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Didn't Recall Notice That Letter In The Mail

Are You At Risk? - It Could Be Dangerous If You Don't Recall

Have you ever gotten a letter in the mail about your vehicle having a recall? You think to yourself oh it's just junk mail and trash it. But what if that letter was legitimate and your vehicle needed a recall because of an issue with the seatbelts or airbags?

If you ignored that letter, you could be putting yourself and your family at risk in the event of an accident. So what is a recall and why do automakers issue them?

If an automaker discovers a safety issue, it will report the problem to the National Highway Traffic Safety Administration (NHTSA). The NHTSA investigates the issue and if it finds the problem poses a safety risk, it can order the automaker to issue a recall.

Do You Have To Pay For Recall Repairs Yourself?

Another reason people ignore recall letters is because they think they will have to pay for the repairs themselves. But that is not the case, automakers have to foot the bill for all recall-related repairs.

If you get a recall letter in the mail, don't ignore it. Bring your vehicle to a dealer and get it fixed as soon as possible. It could end up saving your life.

Do Recalls On Cars Affect Trade In Value?

According to Motor Biscuit

"A dealer may choose to offer you less for a trade-in with an open recall. But a savvy shopper can have most recalls rectified before trading. This way, recalls won’t hurt the used car’s value. Sometimes, a resolved recall can improve the value of a vehicle on the used car market. However, owning a car with a recent recall that the manufacturer has not yet solved may trap you with a low trade-in value for several months"

Regardless of how a recall notice affects your trade in value, you should still get the recall repaired as it could be a serious safety issue.

How to Check If Your Car Has a Recall

The best way to find out if your car has a recall is to enter your VIN (vehicle identification number) on the National Highway Traffic Safety Administration's website.

Didn't Recall Notice That Letter In The Mail

Are You At Risk? - It Could Be Dangerous If You Don't Recall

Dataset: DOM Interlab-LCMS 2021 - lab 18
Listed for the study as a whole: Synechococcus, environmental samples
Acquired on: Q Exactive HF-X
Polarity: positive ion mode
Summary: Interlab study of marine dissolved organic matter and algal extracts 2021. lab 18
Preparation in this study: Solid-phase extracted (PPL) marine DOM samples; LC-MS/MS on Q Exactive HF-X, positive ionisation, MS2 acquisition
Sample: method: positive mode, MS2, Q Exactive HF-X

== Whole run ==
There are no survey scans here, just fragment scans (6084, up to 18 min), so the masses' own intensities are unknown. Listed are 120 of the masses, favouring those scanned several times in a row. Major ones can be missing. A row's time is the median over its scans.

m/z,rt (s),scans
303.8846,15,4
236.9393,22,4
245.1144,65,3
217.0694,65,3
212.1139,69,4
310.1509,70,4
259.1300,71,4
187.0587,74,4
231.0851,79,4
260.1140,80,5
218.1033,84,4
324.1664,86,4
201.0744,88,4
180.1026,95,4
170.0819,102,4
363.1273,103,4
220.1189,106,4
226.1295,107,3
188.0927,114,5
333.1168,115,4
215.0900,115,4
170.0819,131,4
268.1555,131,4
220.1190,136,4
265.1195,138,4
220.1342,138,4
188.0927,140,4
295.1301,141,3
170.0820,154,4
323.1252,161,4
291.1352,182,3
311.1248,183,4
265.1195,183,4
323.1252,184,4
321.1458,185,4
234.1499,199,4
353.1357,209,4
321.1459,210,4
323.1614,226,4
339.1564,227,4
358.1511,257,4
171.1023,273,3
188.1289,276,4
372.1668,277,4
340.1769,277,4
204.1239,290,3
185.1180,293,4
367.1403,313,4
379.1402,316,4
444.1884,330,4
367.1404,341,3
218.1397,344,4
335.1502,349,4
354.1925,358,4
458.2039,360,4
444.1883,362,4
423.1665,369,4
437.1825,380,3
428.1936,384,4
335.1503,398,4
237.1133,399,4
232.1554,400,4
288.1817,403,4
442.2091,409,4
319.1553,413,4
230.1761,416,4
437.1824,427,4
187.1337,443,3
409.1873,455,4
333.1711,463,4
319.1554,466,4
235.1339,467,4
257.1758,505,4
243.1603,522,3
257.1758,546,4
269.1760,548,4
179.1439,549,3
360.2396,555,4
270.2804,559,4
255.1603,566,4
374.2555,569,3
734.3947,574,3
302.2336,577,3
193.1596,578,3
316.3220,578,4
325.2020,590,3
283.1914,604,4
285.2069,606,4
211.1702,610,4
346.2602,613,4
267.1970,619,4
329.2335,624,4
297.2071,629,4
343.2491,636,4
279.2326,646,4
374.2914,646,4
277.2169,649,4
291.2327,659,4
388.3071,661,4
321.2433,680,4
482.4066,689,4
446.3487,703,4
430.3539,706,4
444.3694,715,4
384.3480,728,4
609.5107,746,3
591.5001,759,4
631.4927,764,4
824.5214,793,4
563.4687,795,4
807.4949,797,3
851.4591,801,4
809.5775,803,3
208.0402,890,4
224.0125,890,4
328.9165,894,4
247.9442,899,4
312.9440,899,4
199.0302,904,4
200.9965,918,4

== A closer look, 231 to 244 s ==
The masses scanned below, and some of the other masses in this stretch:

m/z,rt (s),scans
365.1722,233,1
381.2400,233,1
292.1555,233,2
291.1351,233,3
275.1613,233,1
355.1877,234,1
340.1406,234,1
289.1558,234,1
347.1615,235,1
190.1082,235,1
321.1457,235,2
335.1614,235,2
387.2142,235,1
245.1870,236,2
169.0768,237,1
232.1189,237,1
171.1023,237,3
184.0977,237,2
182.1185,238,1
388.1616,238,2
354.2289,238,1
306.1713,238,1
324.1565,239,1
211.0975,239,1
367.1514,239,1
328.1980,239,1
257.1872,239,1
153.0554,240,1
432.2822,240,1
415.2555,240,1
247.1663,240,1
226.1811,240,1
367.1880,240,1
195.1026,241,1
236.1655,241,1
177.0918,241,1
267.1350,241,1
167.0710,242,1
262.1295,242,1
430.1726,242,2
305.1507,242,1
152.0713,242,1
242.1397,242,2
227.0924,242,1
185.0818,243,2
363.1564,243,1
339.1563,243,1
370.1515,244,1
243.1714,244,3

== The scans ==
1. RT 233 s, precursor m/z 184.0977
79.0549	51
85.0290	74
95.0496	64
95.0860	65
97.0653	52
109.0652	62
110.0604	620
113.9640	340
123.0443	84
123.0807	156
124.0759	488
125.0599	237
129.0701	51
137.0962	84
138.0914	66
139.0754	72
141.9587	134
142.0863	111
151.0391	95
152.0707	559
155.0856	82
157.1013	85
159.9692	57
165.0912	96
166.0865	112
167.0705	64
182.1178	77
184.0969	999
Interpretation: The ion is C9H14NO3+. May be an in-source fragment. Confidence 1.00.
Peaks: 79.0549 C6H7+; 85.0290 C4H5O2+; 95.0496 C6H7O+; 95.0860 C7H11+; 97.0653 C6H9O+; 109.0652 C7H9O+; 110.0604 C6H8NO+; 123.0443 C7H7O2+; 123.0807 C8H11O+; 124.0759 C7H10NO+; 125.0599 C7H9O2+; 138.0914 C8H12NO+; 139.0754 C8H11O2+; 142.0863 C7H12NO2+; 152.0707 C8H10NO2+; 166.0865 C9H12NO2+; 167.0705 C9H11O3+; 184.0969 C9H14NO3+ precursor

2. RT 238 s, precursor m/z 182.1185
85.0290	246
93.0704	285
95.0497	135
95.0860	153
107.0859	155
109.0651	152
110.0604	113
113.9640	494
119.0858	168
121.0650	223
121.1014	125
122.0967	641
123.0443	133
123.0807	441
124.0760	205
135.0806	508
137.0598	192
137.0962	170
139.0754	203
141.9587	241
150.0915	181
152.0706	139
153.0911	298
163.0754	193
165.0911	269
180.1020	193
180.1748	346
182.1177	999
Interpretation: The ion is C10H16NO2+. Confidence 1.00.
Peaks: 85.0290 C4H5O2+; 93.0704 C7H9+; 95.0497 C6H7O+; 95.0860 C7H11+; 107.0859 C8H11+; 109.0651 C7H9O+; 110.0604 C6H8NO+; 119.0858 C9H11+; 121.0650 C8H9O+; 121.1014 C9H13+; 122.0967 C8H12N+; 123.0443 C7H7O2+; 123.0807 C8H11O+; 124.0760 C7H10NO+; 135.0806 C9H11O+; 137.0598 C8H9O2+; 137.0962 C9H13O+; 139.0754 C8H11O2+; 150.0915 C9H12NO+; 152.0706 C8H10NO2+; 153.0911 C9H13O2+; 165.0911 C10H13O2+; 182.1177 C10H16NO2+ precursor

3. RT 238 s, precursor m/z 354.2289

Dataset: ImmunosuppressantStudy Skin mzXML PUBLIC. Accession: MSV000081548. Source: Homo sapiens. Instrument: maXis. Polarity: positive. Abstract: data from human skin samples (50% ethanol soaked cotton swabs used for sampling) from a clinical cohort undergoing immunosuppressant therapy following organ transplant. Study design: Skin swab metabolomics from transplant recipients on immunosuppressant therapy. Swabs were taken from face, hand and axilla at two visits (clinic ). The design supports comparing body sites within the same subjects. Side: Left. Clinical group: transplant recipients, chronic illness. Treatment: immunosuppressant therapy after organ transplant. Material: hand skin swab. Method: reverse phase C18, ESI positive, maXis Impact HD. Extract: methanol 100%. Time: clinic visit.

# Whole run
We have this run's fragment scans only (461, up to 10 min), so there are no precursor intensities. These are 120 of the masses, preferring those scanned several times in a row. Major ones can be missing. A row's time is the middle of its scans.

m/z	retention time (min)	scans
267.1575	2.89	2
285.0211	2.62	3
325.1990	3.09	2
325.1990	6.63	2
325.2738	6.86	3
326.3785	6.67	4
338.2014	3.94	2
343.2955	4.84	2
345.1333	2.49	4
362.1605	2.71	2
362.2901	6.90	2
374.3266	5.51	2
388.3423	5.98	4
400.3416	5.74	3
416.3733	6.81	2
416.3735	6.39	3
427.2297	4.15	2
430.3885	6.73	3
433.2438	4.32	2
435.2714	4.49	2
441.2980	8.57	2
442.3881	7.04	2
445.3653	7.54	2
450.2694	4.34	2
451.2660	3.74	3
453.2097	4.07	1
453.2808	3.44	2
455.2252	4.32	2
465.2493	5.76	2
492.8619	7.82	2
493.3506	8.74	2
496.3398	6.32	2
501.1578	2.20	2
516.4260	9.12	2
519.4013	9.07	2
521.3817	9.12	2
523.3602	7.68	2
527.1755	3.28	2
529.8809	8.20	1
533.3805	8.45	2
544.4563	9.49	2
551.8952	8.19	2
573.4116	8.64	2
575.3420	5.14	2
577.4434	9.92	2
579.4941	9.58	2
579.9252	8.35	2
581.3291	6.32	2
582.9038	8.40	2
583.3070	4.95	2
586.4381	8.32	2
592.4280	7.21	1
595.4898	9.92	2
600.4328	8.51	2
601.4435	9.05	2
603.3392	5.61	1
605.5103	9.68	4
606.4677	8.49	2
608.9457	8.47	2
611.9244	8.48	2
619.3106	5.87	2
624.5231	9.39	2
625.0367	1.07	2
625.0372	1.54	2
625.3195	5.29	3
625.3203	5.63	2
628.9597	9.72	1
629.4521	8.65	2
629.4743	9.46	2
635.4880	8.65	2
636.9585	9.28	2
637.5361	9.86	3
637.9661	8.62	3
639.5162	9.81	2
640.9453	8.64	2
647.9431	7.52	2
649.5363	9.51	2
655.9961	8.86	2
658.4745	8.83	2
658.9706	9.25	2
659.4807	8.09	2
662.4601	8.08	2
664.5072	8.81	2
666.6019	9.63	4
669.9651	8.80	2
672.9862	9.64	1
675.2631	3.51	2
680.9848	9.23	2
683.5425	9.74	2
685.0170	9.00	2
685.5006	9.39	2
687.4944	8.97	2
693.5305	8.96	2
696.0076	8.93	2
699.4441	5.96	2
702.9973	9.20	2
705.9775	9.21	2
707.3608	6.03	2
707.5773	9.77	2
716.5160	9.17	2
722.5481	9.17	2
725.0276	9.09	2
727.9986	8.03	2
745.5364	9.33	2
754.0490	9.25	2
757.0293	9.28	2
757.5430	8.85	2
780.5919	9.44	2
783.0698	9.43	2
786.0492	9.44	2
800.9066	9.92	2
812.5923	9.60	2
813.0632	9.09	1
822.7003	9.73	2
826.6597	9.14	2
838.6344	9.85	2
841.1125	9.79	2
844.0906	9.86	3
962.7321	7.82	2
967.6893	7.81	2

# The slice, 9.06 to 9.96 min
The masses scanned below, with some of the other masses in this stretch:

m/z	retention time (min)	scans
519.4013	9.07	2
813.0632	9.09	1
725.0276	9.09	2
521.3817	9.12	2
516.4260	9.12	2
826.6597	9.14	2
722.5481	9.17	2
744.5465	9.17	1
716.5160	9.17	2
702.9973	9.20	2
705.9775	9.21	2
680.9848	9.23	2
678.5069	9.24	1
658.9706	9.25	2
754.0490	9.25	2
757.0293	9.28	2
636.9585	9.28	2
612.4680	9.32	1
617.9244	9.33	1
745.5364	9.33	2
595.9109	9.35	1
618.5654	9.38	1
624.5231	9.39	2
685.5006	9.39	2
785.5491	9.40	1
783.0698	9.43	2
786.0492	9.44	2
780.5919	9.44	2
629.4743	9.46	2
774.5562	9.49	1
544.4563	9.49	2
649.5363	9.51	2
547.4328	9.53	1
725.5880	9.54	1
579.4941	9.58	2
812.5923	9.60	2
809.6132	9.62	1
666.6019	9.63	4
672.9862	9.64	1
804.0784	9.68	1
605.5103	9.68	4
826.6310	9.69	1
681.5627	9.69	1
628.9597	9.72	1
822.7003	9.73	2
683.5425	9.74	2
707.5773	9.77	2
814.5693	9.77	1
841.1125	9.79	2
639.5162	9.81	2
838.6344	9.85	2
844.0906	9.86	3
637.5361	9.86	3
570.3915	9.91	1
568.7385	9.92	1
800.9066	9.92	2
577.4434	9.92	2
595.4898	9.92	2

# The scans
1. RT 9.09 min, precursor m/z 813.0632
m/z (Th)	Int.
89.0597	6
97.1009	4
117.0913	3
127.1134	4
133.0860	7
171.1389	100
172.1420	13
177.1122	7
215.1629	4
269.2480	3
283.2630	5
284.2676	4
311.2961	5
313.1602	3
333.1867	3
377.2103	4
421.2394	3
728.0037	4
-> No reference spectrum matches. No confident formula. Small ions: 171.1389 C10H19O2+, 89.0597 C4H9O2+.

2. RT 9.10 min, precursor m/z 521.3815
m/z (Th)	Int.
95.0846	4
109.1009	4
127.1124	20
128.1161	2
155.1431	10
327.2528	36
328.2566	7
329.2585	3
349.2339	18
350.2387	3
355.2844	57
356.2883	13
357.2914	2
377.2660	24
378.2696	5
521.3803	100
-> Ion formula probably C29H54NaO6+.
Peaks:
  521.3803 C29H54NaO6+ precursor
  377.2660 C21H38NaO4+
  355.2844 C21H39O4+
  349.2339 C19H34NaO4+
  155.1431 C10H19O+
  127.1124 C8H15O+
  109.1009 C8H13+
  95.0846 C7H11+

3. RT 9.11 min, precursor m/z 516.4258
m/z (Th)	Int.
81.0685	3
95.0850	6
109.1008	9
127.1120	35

Have you ever gotten a letter in the mail about your vehicle having a recall? You think to yourself oh it's just junk mail and trash it. But what if that letter was legitimate and your vehicle needed a recall because of an issue with the seatbelts or airbags?

If you ignored that letter, you could be putting yourself and your family at risk in the event of an accident. So what is a recall and why do automakers issue them?

If an automaker discovers a safety issue, it will report the problem to the National Highway Traffic Safety Administration (NHTSA). The NHTSA investigates the issue and if it finds the problem poses a safety risk, it can order the automaker to issue a recall.

Do You Have To Pay For Recall Repairs Yourself?

Another reason people ignore recall letters is because they think they will have to pay for the repairs themselves. But that is not the case, automakers have to foot the bill for all recall-related repairs.

If you get a recall letter in the mail, don't ignore it. Bring your vehicle to a dealer and get it fixed as soon as possible. It could end up saving your life.

Do Recalls On Cars Affect Trade In Value?

According to Motor Biscuit

"A dealer may choose to offer you less for a trade-in with an open recall. But a savvy shopper can have most recalls rectified before trading. This way, recalls won’t hurt the used car’s value. Sometimes, a resolved recall can improve the value of a vehicle on the used car market. However, owning a car with a recent recall that the manufacturer has not yet solved may trap you with a low trade-in value for several months"

Regardless of how a recall notice affects your trade in value, you should still get the recall repaired as it could be a serious safety issue.

How to Check If Your Car Has a Recall

The best way to find out if your car has a recall is to enter your VIN (vehicle identification number) on the National Highway Traffic Safety Administration's website.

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